When the Hisbah Committee in Kano banned the activities of Kannywood a few years ago, many thought it would mark the end of the Hausa movie industry. A lot of movie fans had expressed fear that they may not see their actors and actresses on the screen again.
They have, however, heaved a deep sigh of relief as the industry has bounced back with positive changes, showcasing the rich northern culture.
Speaking to LEADERSHIP WEEKEND on some of the changes introduced as a result of the censorship, Ali Nuhu, one of the pioneers of the industry said, “The censorship has brought sanity into the industry. Now there is decently and respect for the rule of law. People don’t produce films anyhow anymore because films now pass through the censorship board. It has brought sanity and accountability to the system.
We are expected to project good image to the public as well as impact good morals on our fans. The Kano State government really did a good thing through the censorship board. You don’t have to be told who the real actors are. When you watch their movies, you will see and judge for yourself.
As much as we give room for other talents to come in, we still screen them to know who can do better. I also see the influx of people as an indication that we are growing. We are expanding, and gradually we want to break the barrier between Hollywood and Kannywood.”
Also speaking on the effects of the censorship, another Abuja-based Kannywood star, Fatima Musa said, “I believe it is healthy. If others did not allow me to come in, would I have been there? So I think more people should come in, it is healthier; the sky is large enough to accommodate all of us. As much as we need professionals, we also need fresh faces to spice up the industry and create employment.”
“When Abubakar Rabo, former director-general of the Kano State Censors Board was in power, he brought in new reforms; and some people felt the reforms were against them. Some of the new rules introduced by the board were that you must register as an actor or actress, your film must go through the board.
The board also introduced a new dress code. As a result of this, most of the producers felt frustrated and decided to abandon Kano for other places.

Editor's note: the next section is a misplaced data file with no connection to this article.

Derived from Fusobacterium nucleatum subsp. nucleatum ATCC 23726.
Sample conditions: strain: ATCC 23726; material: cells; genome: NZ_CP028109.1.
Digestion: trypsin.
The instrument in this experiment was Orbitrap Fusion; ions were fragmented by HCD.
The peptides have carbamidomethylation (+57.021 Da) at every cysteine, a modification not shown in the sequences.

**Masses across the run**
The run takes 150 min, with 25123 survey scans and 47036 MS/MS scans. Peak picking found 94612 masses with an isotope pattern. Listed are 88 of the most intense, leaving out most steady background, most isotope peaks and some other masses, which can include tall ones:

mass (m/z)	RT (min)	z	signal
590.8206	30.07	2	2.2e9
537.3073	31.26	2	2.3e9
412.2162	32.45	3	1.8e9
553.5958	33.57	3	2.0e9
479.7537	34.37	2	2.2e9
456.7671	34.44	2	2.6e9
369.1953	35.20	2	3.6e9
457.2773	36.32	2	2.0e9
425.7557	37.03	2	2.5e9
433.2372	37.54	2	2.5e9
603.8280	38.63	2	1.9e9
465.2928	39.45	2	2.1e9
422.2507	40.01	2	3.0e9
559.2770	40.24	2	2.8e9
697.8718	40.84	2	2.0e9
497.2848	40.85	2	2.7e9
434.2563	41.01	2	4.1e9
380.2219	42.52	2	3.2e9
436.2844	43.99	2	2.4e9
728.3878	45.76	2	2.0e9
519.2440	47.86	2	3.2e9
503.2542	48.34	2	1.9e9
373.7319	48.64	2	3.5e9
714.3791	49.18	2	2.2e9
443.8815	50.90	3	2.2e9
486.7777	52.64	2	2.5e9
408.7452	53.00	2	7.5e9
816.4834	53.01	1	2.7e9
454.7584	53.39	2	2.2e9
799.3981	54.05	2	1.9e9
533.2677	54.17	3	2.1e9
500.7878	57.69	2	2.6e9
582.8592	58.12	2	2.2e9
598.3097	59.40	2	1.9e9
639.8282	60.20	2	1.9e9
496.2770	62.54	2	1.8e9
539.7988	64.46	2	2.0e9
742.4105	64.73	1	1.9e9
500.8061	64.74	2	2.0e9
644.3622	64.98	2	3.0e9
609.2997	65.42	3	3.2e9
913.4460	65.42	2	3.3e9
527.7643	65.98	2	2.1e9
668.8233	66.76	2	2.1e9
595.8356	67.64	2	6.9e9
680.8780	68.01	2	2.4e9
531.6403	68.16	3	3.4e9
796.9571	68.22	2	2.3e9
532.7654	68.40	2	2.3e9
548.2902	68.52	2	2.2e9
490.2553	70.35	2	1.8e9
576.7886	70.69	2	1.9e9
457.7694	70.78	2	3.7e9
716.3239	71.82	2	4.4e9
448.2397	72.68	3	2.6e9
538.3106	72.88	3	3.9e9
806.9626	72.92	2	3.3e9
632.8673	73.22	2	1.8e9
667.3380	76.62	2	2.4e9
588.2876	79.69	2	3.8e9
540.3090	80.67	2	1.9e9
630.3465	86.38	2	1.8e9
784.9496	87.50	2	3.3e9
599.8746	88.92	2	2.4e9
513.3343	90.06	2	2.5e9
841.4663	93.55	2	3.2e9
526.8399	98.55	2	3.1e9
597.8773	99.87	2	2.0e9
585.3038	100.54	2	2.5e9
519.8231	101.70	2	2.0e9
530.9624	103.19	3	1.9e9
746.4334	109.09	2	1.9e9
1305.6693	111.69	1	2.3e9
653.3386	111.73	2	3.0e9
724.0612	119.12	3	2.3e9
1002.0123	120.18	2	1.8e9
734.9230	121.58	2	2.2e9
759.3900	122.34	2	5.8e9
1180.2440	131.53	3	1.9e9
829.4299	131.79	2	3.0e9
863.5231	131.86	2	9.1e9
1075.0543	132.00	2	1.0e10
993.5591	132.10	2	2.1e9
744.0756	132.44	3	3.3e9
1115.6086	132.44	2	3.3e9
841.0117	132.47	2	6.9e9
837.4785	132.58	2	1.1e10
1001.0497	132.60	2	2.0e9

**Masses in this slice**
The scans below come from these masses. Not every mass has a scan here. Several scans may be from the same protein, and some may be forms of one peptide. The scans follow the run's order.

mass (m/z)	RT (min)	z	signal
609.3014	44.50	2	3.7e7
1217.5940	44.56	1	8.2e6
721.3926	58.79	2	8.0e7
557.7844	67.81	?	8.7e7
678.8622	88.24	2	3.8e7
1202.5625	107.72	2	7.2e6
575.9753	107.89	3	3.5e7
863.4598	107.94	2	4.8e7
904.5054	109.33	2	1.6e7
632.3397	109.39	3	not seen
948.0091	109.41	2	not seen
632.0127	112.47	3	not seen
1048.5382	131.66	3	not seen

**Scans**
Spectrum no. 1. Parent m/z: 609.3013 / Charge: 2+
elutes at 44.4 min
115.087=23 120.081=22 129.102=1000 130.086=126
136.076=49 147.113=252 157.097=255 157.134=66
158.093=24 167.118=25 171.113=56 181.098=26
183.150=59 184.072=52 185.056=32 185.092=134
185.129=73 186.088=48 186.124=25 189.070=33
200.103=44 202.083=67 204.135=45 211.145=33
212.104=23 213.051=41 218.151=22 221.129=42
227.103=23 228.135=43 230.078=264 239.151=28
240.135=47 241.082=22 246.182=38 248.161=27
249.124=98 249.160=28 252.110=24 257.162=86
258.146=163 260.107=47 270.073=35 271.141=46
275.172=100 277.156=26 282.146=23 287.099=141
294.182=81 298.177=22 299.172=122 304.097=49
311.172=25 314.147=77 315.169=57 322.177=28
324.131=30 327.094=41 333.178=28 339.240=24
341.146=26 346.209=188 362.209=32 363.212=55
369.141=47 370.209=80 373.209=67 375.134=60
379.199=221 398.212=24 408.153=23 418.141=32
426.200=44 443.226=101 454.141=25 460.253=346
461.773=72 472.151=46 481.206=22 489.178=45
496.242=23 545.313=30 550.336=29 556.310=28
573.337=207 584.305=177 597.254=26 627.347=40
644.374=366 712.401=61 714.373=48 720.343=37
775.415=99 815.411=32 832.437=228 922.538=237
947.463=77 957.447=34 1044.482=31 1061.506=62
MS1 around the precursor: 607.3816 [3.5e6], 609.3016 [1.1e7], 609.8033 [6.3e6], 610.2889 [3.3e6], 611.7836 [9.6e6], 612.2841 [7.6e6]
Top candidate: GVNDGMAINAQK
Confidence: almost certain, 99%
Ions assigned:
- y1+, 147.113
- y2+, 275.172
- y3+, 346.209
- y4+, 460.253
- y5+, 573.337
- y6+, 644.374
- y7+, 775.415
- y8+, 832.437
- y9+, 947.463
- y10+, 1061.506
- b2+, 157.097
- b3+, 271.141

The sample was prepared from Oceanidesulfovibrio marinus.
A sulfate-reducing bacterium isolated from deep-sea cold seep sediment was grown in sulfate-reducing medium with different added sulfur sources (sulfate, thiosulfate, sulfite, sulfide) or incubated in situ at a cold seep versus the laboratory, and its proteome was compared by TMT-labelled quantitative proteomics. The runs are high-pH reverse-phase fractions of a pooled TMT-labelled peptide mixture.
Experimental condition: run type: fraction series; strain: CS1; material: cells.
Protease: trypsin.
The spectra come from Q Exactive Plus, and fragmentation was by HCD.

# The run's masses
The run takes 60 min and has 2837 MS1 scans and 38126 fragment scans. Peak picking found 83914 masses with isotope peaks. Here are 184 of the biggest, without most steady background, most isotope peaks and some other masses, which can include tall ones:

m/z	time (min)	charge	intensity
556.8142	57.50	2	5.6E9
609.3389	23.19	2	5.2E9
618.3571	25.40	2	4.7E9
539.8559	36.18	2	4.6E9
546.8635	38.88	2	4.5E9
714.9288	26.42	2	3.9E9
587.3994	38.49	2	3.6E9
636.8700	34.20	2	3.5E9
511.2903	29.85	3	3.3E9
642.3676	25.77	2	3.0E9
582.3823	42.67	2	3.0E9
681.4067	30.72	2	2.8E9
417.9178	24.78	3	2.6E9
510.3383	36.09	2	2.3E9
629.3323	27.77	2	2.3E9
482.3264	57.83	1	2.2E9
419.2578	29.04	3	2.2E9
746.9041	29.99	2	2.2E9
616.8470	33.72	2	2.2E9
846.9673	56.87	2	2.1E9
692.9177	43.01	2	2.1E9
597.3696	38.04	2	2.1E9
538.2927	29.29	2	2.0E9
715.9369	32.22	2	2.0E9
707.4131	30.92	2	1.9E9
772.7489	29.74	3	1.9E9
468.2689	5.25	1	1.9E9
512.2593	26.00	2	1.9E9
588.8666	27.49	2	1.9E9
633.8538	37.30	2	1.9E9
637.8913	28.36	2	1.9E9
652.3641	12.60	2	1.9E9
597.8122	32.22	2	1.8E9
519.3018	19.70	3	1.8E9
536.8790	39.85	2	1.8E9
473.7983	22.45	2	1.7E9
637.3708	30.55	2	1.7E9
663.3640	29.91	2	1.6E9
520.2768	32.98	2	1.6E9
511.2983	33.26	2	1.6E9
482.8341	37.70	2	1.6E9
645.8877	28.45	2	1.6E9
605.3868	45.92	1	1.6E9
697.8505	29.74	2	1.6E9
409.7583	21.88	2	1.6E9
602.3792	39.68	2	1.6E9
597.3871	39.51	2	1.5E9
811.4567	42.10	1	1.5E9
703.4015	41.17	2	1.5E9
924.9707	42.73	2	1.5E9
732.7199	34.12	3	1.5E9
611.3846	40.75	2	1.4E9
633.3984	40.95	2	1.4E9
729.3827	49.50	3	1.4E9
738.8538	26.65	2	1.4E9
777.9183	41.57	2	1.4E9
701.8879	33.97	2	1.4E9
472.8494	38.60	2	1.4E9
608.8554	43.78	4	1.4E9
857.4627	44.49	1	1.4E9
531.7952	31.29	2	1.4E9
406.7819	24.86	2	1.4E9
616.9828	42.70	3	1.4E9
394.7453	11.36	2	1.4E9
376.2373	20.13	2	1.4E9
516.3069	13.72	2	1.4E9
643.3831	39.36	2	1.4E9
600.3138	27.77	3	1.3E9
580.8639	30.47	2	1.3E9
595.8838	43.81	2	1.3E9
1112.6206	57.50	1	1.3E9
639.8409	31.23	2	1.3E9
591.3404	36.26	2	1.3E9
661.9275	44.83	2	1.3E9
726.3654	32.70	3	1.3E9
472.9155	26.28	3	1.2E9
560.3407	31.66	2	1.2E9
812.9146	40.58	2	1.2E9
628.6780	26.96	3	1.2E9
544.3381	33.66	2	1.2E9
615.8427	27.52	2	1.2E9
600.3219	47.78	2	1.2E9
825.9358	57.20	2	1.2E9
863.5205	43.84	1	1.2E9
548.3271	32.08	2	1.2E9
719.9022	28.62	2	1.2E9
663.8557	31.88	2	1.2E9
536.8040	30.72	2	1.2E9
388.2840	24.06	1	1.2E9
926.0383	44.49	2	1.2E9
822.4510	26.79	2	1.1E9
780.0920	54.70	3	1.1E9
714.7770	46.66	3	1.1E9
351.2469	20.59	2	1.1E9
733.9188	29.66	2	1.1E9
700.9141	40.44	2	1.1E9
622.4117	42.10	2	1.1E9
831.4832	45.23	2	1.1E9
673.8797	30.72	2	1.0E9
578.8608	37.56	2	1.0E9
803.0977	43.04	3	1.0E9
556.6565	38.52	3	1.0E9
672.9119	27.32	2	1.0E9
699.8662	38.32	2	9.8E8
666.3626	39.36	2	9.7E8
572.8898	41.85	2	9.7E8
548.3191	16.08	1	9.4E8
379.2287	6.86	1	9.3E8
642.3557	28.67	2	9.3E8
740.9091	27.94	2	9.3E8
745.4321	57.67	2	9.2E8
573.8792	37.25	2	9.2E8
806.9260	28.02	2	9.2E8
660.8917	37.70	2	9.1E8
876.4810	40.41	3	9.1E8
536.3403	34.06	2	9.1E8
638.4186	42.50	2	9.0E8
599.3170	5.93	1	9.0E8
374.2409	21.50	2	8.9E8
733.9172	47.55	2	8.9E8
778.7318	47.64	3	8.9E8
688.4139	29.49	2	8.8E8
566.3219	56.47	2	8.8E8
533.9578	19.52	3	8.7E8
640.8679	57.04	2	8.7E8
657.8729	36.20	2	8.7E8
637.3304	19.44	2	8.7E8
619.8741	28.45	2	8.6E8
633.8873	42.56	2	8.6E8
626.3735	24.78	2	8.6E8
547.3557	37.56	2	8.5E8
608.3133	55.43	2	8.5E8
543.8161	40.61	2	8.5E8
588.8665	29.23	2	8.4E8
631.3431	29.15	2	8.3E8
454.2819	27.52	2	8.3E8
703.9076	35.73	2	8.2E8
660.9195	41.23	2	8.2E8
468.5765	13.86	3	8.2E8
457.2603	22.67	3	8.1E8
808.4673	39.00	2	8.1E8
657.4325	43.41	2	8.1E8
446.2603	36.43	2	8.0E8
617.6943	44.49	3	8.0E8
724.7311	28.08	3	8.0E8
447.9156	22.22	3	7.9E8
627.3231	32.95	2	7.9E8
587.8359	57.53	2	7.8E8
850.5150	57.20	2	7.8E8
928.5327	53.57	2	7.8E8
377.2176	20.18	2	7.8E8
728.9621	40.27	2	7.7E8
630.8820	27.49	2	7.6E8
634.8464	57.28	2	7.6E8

“The Hisbah law is so strong that if you produce a movie without the board’s approval you will have to indicate that the film will not be sold in Kano State. One of my films, Kurciya was banned in Kano State because some of the actors and actresses did not register. We had to write on the jacket, ‘Not to be sold in Kano State’.
“Most producers have moved filming to places like Kaduna, Bauchi , Jos and Abuja, even though Abuja is not popular because of high cost of living. My boss, Abdullahi DanAsabe has been trying to effect some changes too. After producing a film, he looks for professionals who will write the subtitle until they get it right. That is why we in Prime Studio have not gotten such complaints,” Gambo Wase, a producer and artiste said.
On the challenges the industry is facing, Ali Nuhu said, “Funding is a major challenge. Most people are afraid to sink money into the industry because of piracy. Getting a private organisation to fund movies is a herculean task because they are afraid, especially in the Hausa movies.
We need more funding. If the movie industry is harnessed and well funded, we can generate money for the economy and create jobs. As it is, the industry has created work for thousands of Nigerians, and if the government can assist the stakeholders, it has the potential to bring in billions of naira annually.
We also need the latest equipment; our cameras are not modern. We also need experts in the field, people who have been trained and are experienced in directing films. These days, once someone has a camera, he starts calling himself a director. However, we have professionals, but we still need more.”
“We have cultural challenges. We are not even allowed to hug in movies. When we act emotional scenes where we are expected to show emotions, we are not allowed to do it because of our culture,” Fatima added.
Also speaking, Gambo said, “Our major challenges are low quality, giving out films on credit and lack of funding. No actor or actress will come to location until they had been paid. Then marketers will not pay you until they sell the films. Our major problem is that a producer will produce a small film and spend small amount of money while another will spend millions, but when it gets to the market, it will cost the same. Sometimes the small film will make more sales than the big one.
“We don’t have the culture of going to the cinema like our foreign counterparts, which is where they make their money. If you do that here you won’t make any money because Nigerians have lost the habit of going to the cinema. So at the end of the day some will pay you while others will refuse to remit the money from the sales.”